The people of Lac-Megantic marked the first anniversary Sunday of the fatal rail disaster that wiped out part of their town with church services, a salute to first responders and moving tributes to the dead.
But though a year has passed, the psychological scars in the Quebec community remain as deep as the physical damage that is still so apparent on the local landscape.
Crowds packed Ste-Agnes Church twice on Sunday to remember the 47 people who died when a runaway train derailed in the centre of town and exploded.
The two events were unique in their own ways.
The first began with mass at midnight which finished right before 1:15 a.m. — the exact moment on July 6, 2013, when the fuel-laden train derailed and exploded in a series of cataclysmic fireballs.
After the ceremony, more than 1,000 people solemnly marched through the darkness on a path that followed the train tracks which brought the fatal load into their town.
The second mass, later Sunday, brought dignitaries to the town of 6,000 as well as first responders who came from across Quebec and the United States. A monument in the form of a large granite book etched with the names of the 47 victims was unveiled on the church lawn.
The events were part of a weekend of activities including social events and concerts to remember the tragedy.
After the late-morning service, Mayor Colette Roy Laroche urged her citizens to keep their chins held high.
"We will rebuild our town more beautiful than ever," she said.
Dignitaries including Gov.-Gen. David Johnston and Quebec Premier Philippe Couillard lay bouquets of flowers in front of the monument after attending the church service late Sunday morning.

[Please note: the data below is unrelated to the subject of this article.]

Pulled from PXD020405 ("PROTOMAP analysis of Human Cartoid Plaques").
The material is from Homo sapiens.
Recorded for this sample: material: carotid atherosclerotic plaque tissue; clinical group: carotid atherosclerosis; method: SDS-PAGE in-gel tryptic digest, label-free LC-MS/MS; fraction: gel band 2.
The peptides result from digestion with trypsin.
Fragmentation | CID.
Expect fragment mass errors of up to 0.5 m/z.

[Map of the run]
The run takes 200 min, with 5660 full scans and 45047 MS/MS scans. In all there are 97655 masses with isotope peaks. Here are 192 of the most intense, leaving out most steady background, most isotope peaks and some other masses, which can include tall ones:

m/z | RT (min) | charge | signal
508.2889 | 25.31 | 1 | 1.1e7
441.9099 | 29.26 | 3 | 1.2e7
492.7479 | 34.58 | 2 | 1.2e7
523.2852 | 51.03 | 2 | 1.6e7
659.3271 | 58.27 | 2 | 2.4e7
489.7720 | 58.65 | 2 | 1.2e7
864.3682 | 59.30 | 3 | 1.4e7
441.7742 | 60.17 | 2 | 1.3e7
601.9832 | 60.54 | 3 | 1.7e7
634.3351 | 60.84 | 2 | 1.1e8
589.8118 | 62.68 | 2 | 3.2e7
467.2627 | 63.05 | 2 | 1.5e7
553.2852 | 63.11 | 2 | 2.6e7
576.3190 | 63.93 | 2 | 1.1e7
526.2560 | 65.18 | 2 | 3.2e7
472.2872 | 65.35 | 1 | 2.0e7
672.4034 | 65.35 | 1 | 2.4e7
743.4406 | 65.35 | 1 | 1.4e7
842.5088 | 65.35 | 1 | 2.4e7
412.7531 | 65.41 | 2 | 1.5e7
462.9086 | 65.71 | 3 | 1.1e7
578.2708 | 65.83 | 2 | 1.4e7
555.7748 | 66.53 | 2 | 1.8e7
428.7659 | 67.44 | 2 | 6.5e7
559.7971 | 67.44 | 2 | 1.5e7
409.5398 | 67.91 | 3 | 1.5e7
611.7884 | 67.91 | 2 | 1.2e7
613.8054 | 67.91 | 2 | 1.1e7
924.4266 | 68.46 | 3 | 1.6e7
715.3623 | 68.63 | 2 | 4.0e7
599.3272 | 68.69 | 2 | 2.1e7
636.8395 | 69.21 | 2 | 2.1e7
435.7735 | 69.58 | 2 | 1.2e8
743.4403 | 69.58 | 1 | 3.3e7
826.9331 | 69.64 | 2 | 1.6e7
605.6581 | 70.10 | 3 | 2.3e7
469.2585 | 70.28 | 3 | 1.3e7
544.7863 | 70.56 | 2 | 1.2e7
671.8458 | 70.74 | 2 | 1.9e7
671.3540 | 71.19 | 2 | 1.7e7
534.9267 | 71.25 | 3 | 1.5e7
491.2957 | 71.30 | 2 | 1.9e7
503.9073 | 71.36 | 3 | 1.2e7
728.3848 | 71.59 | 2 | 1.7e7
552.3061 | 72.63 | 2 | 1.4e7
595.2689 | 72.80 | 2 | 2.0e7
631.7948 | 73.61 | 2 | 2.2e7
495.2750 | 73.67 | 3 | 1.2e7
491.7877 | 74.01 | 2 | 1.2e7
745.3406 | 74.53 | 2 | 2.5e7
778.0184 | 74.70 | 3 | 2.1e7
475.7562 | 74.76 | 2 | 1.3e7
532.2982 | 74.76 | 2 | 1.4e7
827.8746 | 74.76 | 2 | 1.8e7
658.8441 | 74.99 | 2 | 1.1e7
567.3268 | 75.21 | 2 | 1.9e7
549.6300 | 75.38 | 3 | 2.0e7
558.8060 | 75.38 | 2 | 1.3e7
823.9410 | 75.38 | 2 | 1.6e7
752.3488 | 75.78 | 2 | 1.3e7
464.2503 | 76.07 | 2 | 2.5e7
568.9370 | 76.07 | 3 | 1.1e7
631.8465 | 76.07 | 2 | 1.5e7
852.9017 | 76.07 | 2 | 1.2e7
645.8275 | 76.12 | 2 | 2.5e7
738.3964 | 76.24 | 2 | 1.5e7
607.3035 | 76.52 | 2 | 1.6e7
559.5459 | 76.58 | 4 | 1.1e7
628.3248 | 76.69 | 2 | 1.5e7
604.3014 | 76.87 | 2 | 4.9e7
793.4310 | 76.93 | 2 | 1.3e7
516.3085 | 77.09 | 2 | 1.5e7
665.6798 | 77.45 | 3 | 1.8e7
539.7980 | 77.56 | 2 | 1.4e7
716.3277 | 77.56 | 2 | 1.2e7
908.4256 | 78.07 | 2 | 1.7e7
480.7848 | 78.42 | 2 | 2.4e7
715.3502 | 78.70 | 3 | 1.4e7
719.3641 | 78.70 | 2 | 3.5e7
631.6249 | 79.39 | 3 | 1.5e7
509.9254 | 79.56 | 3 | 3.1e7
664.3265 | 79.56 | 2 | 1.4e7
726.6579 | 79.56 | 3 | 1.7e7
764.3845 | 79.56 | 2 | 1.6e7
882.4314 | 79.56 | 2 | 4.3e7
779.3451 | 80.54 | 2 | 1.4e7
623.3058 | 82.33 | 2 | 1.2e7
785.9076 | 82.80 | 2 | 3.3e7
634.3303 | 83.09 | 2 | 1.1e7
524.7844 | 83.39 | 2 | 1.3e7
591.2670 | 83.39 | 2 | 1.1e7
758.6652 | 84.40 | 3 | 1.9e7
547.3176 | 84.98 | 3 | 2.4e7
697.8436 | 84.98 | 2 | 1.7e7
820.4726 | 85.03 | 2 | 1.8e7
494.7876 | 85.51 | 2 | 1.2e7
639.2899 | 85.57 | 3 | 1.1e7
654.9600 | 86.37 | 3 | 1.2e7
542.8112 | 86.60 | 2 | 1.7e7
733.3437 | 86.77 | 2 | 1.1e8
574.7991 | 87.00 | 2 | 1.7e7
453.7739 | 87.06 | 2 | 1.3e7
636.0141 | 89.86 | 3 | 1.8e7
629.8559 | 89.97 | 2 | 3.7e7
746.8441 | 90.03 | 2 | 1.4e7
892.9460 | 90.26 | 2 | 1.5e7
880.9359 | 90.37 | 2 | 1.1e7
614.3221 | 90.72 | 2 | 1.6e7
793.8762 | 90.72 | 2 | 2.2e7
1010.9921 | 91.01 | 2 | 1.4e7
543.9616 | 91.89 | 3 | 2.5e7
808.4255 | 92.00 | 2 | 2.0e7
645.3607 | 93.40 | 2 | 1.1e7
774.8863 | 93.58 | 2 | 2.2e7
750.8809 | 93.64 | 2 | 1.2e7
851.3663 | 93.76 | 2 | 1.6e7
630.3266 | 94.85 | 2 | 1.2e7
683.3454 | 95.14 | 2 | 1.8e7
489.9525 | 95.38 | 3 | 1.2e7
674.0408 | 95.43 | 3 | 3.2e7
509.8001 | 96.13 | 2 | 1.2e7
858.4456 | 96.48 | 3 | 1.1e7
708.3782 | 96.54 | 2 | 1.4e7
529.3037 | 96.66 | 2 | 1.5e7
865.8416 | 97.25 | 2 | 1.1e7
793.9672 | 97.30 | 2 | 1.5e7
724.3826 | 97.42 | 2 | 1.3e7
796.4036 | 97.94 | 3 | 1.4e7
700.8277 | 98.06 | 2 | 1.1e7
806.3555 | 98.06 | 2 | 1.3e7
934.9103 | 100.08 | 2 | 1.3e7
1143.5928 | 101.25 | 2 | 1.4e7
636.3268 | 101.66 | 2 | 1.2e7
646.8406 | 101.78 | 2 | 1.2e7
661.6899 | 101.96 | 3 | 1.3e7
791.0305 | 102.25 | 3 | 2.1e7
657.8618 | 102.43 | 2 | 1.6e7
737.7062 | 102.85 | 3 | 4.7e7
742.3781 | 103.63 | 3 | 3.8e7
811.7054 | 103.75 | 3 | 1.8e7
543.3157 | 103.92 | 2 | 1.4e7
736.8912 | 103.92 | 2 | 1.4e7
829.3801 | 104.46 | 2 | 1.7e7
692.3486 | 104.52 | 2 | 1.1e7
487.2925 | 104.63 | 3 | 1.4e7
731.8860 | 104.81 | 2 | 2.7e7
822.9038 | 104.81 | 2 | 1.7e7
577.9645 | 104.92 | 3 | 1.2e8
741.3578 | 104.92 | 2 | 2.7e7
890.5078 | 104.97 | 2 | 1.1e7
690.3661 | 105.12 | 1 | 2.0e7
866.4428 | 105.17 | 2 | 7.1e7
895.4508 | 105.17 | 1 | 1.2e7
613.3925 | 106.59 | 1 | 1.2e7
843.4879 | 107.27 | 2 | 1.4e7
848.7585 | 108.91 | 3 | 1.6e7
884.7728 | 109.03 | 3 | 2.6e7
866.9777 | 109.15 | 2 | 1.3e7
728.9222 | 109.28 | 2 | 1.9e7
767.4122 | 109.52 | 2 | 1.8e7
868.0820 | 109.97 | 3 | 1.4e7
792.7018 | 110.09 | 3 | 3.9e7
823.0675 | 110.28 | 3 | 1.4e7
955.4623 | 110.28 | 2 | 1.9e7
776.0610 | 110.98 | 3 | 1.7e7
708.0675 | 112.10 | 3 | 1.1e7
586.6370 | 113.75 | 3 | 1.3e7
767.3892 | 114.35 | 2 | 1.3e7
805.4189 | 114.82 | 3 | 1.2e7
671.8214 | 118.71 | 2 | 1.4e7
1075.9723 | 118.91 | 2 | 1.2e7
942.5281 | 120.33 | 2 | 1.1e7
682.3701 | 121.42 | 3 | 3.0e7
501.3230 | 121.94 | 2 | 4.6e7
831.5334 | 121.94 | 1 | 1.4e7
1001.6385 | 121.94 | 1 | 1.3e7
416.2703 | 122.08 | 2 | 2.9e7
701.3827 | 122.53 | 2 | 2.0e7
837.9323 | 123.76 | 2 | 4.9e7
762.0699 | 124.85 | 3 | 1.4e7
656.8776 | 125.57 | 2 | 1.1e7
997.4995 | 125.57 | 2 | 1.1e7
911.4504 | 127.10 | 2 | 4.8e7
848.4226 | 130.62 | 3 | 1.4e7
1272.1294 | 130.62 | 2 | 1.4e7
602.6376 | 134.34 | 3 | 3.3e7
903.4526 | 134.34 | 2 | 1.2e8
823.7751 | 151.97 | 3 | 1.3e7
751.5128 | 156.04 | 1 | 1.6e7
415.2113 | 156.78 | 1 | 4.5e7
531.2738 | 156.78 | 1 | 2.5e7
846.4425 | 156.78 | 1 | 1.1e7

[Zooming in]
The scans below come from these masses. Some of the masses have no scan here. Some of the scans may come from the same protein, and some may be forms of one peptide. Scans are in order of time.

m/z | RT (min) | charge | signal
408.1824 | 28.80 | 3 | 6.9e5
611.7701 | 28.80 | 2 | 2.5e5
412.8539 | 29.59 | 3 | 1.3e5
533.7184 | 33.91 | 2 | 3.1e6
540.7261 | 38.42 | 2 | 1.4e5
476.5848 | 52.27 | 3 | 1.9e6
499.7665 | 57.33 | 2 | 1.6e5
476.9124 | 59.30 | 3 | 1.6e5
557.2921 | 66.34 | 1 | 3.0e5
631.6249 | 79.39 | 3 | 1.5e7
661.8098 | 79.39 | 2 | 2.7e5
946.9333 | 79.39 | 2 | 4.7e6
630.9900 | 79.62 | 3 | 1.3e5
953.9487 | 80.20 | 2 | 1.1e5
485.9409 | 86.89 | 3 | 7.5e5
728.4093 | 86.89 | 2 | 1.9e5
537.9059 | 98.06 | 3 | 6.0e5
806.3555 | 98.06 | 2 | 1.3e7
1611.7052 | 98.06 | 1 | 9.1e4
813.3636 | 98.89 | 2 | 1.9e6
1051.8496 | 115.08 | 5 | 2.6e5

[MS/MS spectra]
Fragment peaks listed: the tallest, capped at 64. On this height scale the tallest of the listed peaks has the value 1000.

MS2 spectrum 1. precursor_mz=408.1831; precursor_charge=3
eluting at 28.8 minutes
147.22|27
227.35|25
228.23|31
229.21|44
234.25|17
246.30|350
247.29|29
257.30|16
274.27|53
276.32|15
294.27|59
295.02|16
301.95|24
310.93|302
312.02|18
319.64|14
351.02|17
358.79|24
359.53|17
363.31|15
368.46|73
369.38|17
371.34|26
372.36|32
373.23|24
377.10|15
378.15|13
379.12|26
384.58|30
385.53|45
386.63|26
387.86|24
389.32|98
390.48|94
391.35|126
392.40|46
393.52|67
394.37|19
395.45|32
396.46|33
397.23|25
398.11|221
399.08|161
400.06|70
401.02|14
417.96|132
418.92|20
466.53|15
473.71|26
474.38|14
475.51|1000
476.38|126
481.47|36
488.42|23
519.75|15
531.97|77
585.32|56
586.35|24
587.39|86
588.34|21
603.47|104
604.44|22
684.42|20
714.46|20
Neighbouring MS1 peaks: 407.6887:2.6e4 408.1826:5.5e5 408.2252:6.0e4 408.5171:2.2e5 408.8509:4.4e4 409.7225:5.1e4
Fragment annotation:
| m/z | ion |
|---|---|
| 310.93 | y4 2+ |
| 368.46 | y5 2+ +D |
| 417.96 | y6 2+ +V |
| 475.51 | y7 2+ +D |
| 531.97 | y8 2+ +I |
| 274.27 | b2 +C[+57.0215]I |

Both Couillard and federal International Development minister Christian Paradis, who represents the local riding, pledged to continue to help the town.
"We will never forget the victims whose names are etched in stone but we will also see that life will again triumph in Lac-Megantic," Couillard said.
But morale in Lac-Megantic remains fragile amid major obstacles such as the slow rebuilding process and pervasive psychological wounds that have yet to heal.
Part of the town core, where dozens of buildings were destroyed and millions of litres of crude oil soaked the soil, remains a gaping hole locked behind a security fence.
Johnston referred to the obvious signs of the tragedy even though a year had passed.
"The site is still very much one of horror," he told reporters outside the church before the mass, as he looked toward the nearby devastation.
"But I'm so struck by the solidarity and the spirit of hope that exists here in Lac-Megantic . . . .The future will be better and we'll work together to make it so."
Inside Ste-Agnes Church, parish priest Steve Lemay told the service that it had been a difficult year and he urged the politicians present to continue to provide support for the community.
"I pray, and I will continue to pray, that the fraternal support you offer us today will continue in the form of concrete decisions and actions," Lemay said to a round of applause.
"We still need help to rebuild our town and protect our environment."
The politicians received another request from locals after the mass, as they walked from the church along the railroad track from the church.
They passed about a dozen people who stood at a level crossing holding signs calling for help to build a bypass train route around the community, a new trajectory that would ensure dangerous substances are never again transported through Lac-Megantic.
Gilles Fluet, who said he knew many people who died in the disaster, held a poster with a picture of a child in Lac-Megantic asking: "Daddy, could the train explode here again?"